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Trade Policy Implications of Carbon Labels on Food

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  • Baddeley, Shane
  • Cheng, Peter
  • Wolfe, Robert

Abstract

Despite the presence of food miles labels and carbon labels on the market for many years, relatively little data is available on how consumers respond to these labels. It is one thing to show people saying in surveys they will use carbon labels, and quite another to have evidence of people actually using them. Carbon labels could be complicated to develop and implement fairly, with significant burdens on producers, especially in developing countries. If the only problem that a carbon label solves is relieving the bad conscience of rich western consumers, then they will be a disaster. Tackling climate change is too urgent to waste time and resources on anything that may prove to be a sideshow.

Suggested Citation

  • Baddeley, Shane & Cheng, Peter & Wolfe, Robert, 2011. "Trade Policy Implications of Carbon Labels on Food," Commissioned Papers 122740, Canadian Agricultural Trade Policy Research Network.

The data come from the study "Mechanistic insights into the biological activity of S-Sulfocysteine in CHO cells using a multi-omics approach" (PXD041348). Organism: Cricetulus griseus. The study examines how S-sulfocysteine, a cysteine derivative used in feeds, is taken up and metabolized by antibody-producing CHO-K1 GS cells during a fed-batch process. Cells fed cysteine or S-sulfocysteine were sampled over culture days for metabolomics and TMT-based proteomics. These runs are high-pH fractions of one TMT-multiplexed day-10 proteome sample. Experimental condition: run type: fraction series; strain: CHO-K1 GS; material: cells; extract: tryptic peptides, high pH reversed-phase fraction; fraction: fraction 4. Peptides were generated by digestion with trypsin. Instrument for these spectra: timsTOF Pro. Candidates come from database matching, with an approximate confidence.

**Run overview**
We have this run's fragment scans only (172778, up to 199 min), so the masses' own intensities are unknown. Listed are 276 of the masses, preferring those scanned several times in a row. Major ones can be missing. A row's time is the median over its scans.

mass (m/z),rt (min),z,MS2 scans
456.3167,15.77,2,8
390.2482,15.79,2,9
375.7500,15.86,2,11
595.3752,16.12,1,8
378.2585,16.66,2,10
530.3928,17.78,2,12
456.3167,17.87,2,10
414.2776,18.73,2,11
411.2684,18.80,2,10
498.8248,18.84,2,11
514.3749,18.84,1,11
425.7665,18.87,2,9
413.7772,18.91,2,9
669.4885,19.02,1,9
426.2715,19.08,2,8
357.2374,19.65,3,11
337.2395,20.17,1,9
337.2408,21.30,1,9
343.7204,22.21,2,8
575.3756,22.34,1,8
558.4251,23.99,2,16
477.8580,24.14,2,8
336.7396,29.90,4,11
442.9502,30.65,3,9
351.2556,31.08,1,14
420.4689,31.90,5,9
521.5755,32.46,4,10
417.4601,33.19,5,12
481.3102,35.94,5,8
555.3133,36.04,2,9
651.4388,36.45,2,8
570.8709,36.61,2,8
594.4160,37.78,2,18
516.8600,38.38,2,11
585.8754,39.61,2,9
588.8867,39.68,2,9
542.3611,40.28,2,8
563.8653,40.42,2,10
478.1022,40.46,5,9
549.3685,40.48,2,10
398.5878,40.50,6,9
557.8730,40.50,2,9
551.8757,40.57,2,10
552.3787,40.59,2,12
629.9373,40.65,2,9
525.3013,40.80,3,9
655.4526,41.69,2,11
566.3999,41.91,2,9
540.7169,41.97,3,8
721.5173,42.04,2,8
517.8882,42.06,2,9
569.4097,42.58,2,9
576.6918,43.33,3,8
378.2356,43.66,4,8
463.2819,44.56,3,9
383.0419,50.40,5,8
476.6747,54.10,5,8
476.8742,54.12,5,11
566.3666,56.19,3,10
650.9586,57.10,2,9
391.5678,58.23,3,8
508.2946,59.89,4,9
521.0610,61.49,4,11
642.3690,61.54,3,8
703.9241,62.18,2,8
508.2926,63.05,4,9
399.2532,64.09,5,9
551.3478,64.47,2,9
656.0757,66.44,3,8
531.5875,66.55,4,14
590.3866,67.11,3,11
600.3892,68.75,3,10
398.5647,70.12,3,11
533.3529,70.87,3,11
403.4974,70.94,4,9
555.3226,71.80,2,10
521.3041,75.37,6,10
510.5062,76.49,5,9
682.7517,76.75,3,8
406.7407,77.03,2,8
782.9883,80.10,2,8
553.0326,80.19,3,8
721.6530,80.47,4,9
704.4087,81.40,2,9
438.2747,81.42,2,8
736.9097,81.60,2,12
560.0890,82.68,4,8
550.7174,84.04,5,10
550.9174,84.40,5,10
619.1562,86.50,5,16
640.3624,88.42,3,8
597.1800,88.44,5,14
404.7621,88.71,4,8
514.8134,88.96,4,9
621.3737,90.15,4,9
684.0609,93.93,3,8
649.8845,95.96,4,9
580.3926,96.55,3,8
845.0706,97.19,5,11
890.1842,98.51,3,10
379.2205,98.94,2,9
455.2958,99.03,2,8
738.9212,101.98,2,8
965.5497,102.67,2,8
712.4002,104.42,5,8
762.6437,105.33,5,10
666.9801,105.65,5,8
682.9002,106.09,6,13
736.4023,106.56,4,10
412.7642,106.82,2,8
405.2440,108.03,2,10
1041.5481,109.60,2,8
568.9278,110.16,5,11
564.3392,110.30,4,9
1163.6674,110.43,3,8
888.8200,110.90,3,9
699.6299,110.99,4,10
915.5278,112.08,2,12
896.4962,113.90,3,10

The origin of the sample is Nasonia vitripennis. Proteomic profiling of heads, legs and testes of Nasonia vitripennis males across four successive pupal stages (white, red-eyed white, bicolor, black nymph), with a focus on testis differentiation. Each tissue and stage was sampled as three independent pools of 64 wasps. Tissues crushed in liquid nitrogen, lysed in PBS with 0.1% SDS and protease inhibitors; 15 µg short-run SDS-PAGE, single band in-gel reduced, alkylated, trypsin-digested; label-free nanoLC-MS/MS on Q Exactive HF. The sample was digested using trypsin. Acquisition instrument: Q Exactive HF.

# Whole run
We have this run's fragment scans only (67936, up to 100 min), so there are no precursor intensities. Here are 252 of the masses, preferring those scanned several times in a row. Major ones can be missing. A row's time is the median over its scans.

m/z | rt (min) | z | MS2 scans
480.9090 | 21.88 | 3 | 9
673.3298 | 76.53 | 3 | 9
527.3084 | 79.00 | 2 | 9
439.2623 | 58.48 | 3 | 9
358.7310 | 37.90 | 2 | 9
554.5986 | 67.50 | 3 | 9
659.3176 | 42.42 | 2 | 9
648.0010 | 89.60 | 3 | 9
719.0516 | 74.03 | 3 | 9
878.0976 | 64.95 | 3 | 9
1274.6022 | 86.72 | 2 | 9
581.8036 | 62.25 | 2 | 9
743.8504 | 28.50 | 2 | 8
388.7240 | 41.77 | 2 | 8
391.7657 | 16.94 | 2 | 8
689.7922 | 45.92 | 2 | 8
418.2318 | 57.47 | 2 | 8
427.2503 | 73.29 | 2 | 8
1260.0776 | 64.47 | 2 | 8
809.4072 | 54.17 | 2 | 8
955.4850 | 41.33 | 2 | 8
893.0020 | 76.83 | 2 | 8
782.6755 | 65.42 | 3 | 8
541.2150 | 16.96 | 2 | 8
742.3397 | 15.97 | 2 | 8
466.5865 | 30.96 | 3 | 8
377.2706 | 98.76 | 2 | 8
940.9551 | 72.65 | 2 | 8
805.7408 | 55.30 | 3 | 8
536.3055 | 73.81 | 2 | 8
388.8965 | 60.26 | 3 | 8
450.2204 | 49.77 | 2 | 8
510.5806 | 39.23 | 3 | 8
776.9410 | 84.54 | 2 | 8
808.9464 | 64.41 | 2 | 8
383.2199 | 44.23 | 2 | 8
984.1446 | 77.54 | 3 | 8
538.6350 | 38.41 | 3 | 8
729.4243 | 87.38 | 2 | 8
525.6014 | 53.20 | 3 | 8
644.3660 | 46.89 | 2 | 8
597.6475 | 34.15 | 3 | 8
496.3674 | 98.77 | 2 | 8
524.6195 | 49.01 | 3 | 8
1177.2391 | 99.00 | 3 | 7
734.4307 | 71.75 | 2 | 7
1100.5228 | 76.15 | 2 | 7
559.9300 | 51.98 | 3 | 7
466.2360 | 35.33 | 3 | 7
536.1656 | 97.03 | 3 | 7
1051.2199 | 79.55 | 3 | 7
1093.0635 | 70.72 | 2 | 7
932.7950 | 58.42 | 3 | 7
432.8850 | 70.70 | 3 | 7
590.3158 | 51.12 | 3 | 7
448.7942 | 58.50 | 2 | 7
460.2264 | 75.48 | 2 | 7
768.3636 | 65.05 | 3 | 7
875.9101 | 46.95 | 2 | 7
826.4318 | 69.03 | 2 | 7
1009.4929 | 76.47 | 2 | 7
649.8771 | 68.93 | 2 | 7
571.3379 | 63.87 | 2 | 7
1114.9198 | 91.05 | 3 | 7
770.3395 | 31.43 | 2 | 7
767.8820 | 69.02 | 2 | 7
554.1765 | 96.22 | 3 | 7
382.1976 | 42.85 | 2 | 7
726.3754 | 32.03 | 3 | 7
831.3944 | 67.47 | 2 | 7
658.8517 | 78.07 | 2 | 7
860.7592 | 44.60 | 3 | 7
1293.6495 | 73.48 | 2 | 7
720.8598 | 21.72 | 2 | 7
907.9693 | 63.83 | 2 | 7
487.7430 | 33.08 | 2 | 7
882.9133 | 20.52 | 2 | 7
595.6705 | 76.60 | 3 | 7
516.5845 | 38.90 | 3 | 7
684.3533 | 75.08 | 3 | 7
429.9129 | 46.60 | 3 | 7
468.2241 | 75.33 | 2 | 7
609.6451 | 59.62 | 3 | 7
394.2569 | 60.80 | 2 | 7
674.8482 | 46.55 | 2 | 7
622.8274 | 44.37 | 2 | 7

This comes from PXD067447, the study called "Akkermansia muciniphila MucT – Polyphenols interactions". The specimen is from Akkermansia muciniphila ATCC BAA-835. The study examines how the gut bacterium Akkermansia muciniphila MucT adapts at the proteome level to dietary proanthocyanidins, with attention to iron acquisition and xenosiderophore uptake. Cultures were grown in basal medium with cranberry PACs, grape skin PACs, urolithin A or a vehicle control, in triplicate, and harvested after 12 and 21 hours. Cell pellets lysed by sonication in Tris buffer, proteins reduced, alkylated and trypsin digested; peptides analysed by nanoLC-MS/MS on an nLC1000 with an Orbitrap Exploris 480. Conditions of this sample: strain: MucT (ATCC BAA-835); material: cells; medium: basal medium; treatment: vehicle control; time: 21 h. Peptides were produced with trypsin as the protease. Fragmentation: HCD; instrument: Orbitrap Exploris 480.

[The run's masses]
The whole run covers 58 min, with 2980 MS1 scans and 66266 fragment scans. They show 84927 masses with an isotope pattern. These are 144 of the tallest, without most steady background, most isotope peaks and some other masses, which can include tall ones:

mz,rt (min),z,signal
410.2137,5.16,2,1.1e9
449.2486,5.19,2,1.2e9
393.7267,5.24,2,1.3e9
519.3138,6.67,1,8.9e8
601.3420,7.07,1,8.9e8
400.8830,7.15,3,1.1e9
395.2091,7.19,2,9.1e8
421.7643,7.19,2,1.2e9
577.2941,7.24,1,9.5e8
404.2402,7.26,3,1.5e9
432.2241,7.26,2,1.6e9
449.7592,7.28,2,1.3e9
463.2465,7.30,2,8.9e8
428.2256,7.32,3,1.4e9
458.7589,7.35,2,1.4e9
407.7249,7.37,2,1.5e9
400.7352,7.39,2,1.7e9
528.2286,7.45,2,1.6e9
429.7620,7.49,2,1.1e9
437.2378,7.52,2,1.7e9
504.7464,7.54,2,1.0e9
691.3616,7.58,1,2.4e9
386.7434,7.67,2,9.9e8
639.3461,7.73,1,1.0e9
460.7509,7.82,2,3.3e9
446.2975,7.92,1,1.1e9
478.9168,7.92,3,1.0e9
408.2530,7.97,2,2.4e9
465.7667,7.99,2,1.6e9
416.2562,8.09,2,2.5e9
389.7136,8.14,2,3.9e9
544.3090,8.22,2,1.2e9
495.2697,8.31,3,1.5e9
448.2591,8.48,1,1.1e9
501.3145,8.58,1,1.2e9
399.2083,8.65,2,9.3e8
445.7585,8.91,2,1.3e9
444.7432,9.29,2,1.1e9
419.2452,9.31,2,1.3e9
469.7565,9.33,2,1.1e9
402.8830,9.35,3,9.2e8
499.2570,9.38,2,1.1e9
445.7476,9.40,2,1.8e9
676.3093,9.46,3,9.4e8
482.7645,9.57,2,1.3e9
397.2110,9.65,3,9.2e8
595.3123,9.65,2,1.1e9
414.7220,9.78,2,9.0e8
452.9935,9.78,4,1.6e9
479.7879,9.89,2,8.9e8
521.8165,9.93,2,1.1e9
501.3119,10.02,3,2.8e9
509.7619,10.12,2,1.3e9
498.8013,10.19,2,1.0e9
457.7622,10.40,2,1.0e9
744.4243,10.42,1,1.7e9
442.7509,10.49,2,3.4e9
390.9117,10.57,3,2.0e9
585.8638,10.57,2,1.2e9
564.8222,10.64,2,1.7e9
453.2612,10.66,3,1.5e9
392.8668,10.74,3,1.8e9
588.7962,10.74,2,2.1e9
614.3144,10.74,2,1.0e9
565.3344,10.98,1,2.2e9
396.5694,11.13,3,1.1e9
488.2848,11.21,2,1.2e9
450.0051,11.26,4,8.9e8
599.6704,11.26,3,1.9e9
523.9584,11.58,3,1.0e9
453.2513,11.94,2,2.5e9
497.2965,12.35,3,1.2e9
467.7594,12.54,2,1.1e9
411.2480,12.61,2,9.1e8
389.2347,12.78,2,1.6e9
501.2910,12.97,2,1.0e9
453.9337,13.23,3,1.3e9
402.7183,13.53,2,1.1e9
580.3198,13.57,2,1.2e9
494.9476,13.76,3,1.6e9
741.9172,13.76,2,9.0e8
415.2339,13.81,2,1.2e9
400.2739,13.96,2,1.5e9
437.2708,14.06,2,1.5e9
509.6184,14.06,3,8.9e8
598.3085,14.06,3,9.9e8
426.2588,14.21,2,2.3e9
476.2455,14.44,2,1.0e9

• Handle: RePEc:ags:catpcp:122740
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    File URL: http://purl.umn.edu/122740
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    References listed on IDEAS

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    Cited by:

    1. Grebitus, Carola & Steiner, Bodo & Veeman, Michele, 2015. "The roles of human values and generalized trust on stated preferences when food is labeled with environmental footprints: Insights from Germany," Food Policy, Elsevier, vol. 52(C), pages 84-91.

    More about this item

    Keywords

    trade; policy carbon; labels; wto; Agricultural and Food Policy; International Relations/Trade;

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